5 Minor Details That Ruin Every Haunted House Experience

It takes a lot to scare people these days. We wouldn't have an entire genre of horror movies known as "torture porn" if that wasn't the case. Unsurprisingly, the move toward making horror-based entertainment more like watching a person get murdered for real has extended to haunted houses in recent years. It's also not much of a surprise that, in a lot of cases, they mess it up terribly. We talk about that on this week's Unpopular Opinion podcast ...

... where I'm joined by comic Vanessa Gritton and Cracked editor Josh Sargent. It's also what I'm talking about in this column today. Spoooooooky! Here are some of the most common failings of every haunted house experience.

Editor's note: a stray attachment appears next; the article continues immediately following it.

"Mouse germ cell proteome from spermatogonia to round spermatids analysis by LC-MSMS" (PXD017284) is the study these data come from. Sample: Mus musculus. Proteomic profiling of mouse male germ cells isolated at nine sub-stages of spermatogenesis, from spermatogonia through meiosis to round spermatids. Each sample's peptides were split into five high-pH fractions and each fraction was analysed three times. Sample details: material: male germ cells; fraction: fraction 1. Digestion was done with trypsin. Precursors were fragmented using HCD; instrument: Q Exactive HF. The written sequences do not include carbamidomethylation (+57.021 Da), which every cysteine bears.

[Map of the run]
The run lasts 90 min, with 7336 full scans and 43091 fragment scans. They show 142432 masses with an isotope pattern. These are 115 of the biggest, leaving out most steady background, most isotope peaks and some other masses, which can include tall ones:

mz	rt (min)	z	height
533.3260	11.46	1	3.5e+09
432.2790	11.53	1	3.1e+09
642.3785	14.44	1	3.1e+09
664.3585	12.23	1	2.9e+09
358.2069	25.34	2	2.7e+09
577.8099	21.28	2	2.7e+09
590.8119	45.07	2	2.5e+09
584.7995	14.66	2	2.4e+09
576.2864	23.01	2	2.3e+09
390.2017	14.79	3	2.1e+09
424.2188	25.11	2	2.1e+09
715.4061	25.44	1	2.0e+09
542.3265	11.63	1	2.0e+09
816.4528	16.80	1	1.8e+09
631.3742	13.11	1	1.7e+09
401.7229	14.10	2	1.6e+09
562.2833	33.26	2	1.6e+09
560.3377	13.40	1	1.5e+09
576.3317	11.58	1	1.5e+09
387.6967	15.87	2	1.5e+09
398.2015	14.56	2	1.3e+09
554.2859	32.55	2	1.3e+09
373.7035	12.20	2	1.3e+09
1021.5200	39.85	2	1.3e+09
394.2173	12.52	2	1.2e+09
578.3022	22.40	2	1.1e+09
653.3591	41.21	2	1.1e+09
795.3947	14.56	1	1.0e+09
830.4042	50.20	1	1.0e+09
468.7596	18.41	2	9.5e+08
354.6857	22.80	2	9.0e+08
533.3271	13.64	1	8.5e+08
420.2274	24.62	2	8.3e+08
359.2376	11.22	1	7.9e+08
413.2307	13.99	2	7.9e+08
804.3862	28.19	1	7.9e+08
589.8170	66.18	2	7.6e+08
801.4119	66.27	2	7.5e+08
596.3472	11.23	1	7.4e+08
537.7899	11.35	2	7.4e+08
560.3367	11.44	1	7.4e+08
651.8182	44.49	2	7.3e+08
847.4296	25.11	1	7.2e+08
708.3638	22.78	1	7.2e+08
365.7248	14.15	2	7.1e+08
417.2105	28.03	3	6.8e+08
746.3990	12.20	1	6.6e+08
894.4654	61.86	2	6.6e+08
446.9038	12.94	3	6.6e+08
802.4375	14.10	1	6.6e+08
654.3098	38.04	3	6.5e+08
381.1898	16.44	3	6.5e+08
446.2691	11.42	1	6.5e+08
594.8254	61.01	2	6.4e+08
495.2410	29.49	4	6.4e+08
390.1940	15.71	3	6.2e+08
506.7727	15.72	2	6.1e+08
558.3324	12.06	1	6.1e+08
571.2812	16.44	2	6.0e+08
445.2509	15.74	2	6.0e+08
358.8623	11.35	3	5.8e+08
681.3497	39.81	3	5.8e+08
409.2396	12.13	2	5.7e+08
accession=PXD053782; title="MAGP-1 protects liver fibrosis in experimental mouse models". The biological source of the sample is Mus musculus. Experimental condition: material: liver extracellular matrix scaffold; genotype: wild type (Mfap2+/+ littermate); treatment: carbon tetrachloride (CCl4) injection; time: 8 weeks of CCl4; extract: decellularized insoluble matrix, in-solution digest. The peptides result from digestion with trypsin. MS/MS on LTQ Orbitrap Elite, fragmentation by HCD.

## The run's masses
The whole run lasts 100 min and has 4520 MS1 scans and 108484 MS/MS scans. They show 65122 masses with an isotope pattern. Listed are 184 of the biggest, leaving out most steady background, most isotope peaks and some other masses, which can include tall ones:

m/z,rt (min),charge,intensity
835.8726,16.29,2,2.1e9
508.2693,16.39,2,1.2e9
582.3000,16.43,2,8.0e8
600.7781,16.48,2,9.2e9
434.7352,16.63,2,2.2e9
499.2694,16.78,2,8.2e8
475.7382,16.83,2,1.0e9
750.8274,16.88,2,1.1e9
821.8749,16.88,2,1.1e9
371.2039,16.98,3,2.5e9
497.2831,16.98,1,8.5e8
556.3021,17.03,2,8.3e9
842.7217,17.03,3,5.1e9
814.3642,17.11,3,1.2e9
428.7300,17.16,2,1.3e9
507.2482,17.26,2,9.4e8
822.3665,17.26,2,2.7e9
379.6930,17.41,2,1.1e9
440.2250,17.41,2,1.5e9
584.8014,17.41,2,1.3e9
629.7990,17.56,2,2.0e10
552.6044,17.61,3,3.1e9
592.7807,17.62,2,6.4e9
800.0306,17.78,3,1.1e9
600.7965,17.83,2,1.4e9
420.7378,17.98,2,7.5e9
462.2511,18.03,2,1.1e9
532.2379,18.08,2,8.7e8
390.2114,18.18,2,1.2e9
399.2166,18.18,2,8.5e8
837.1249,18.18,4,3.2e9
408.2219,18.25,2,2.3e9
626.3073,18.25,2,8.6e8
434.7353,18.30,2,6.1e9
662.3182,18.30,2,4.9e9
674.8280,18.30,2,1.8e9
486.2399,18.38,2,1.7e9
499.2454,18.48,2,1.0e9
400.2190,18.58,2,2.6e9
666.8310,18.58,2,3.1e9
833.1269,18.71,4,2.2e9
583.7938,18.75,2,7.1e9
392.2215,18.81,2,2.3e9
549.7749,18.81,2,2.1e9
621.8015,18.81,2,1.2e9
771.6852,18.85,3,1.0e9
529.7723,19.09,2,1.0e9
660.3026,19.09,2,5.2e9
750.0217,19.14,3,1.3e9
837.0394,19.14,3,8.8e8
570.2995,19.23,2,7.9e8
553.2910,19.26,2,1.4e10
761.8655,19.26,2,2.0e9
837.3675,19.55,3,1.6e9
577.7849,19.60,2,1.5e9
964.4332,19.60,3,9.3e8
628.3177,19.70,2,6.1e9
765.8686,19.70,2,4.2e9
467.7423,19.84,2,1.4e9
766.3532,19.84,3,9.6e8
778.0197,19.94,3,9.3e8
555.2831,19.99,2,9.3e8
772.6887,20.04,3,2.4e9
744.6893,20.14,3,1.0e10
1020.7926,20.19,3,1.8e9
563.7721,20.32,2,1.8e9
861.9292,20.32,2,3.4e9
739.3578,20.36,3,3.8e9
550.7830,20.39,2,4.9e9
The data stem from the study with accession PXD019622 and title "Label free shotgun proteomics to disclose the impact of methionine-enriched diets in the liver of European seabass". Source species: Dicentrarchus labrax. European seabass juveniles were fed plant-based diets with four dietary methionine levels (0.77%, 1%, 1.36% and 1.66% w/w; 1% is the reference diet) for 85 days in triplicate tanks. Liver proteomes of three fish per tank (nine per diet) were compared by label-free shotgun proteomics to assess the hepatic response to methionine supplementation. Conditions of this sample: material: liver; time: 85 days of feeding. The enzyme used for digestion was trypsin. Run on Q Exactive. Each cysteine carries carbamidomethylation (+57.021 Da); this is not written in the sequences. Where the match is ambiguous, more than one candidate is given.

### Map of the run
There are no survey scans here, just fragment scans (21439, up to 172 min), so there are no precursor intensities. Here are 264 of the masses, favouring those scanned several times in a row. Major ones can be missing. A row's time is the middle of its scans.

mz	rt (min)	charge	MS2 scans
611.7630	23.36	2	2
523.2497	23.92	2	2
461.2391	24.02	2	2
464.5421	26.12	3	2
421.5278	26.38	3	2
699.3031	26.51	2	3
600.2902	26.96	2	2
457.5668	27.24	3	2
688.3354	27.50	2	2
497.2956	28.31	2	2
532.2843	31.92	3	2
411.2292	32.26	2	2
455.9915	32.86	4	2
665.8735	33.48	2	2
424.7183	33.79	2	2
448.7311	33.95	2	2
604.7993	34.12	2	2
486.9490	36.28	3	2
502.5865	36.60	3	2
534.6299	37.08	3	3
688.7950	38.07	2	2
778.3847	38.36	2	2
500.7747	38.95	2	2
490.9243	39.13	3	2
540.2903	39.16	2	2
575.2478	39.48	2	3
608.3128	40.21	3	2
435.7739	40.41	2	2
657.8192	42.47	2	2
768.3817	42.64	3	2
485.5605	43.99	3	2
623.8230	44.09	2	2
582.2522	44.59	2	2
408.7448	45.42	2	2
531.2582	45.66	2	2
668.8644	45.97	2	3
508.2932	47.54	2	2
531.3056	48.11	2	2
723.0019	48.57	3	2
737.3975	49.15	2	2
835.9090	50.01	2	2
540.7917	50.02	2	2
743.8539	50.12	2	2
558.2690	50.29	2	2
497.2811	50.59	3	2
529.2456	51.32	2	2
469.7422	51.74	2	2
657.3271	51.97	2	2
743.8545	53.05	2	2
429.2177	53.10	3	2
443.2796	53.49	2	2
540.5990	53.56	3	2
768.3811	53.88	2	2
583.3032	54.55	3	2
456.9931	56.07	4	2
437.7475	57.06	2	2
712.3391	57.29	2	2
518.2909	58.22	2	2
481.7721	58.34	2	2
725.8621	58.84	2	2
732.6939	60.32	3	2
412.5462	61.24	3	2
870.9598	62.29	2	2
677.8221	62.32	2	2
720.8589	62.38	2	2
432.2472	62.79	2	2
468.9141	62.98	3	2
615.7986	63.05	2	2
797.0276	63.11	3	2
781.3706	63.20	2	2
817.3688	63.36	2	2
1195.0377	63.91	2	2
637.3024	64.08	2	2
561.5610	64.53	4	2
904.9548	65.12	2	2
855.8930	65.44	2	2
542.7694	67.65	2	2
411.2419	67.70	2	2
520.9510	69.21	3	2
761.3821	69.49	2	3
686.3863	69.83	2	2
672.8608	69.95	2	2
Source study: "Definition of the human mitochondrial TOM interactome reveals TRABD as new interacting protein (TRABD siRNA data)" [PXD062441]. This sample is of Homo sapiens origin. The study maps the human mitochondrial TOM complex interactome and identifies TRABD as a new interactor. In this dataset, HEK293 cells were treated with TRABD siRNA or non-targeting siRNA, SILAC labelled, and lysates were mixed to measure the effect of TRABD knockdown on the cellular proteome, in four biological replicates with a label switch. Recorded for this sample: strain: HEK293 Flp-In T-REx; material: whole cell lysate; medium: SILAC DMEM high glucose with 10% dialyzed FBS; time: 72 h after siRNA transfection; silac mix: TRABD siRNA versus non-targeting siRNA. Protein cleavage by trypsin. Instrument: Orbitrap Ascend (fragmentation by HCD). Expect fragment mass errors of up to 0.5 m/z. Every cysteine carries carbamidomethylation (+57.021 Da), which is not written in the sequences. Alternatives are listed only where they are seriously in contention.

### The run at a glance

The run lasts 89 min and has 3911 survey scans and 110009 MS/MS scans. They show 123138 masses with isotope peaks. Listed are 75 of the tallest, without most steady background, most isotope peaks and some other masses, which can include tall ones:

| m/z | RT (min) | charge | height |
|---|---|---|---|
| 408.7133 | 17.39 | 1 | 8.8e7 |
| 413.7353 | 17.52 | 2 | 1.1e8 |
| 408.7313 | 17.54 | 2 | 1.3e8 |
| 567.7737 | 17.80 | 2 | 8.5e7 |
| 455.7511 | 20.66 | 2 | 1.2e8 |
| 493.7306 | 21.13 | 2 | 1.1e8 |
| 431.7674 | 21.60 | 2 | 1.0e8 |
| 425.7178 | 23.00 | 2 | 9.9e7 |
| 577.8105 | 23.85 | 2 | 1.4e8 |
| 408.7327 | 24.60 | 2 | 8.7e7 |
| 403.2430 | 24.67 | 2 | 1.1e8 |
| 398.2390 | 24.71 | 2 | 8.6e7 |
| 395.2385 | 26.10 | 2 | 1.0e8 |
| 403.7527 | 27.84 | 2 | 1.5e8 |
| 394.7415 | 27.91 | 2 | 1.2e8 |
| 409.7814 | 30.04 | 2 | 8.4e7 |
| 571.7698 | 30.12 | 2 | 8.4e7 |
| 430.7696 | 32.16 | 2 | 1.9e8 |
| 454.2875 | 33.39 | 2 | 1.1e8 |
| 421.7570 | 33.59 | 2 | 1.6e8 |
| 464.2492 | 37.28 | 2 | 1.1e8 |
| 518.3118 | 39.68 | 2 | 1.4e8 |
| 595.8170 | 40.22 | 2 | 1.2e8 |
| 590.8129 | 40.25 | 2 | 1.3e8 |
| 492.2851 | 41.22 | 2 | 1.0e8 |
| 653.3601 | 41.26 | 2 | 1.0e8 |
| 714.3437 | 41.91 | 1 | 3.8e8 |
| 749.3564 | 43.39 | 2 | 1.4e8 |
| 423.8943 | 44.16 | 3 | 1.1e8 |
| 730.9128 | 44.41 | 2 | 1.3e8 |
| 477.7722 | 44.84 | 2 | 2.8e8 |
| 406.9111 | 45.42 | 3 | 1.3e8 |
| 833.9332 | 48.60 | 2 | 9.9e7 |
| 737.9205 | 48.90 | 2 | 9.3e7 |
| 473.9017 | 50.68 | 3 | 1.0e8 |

#5. Jump Scares are Easy to See Coming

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One of the problems with any haunted house is that, unless you're signing a waiver first, what you're in for is just going to amount to a series of jump scares, maybe accentuated with the occasional pitch-black room for variety. Most family-establishment-type haunted houses rely on the fact that there are some people who will just never be immune to the inherent terror of being caught off-guard ...


My friend Adrienne, for example.

... to set the mood for everyone else. If you're standing outside in line and hearing bloodcurdling screams from inside, rest assured they're coming from the most easily scared among us. However, if you're in the borderline group that knows damn well there isn't a single thing to be afraid of inside that building, but still gets creeped out by the very idea of a haunted house anyway, just hearing those screams will be enough to make the first few moments inside at least a little bit terrifying.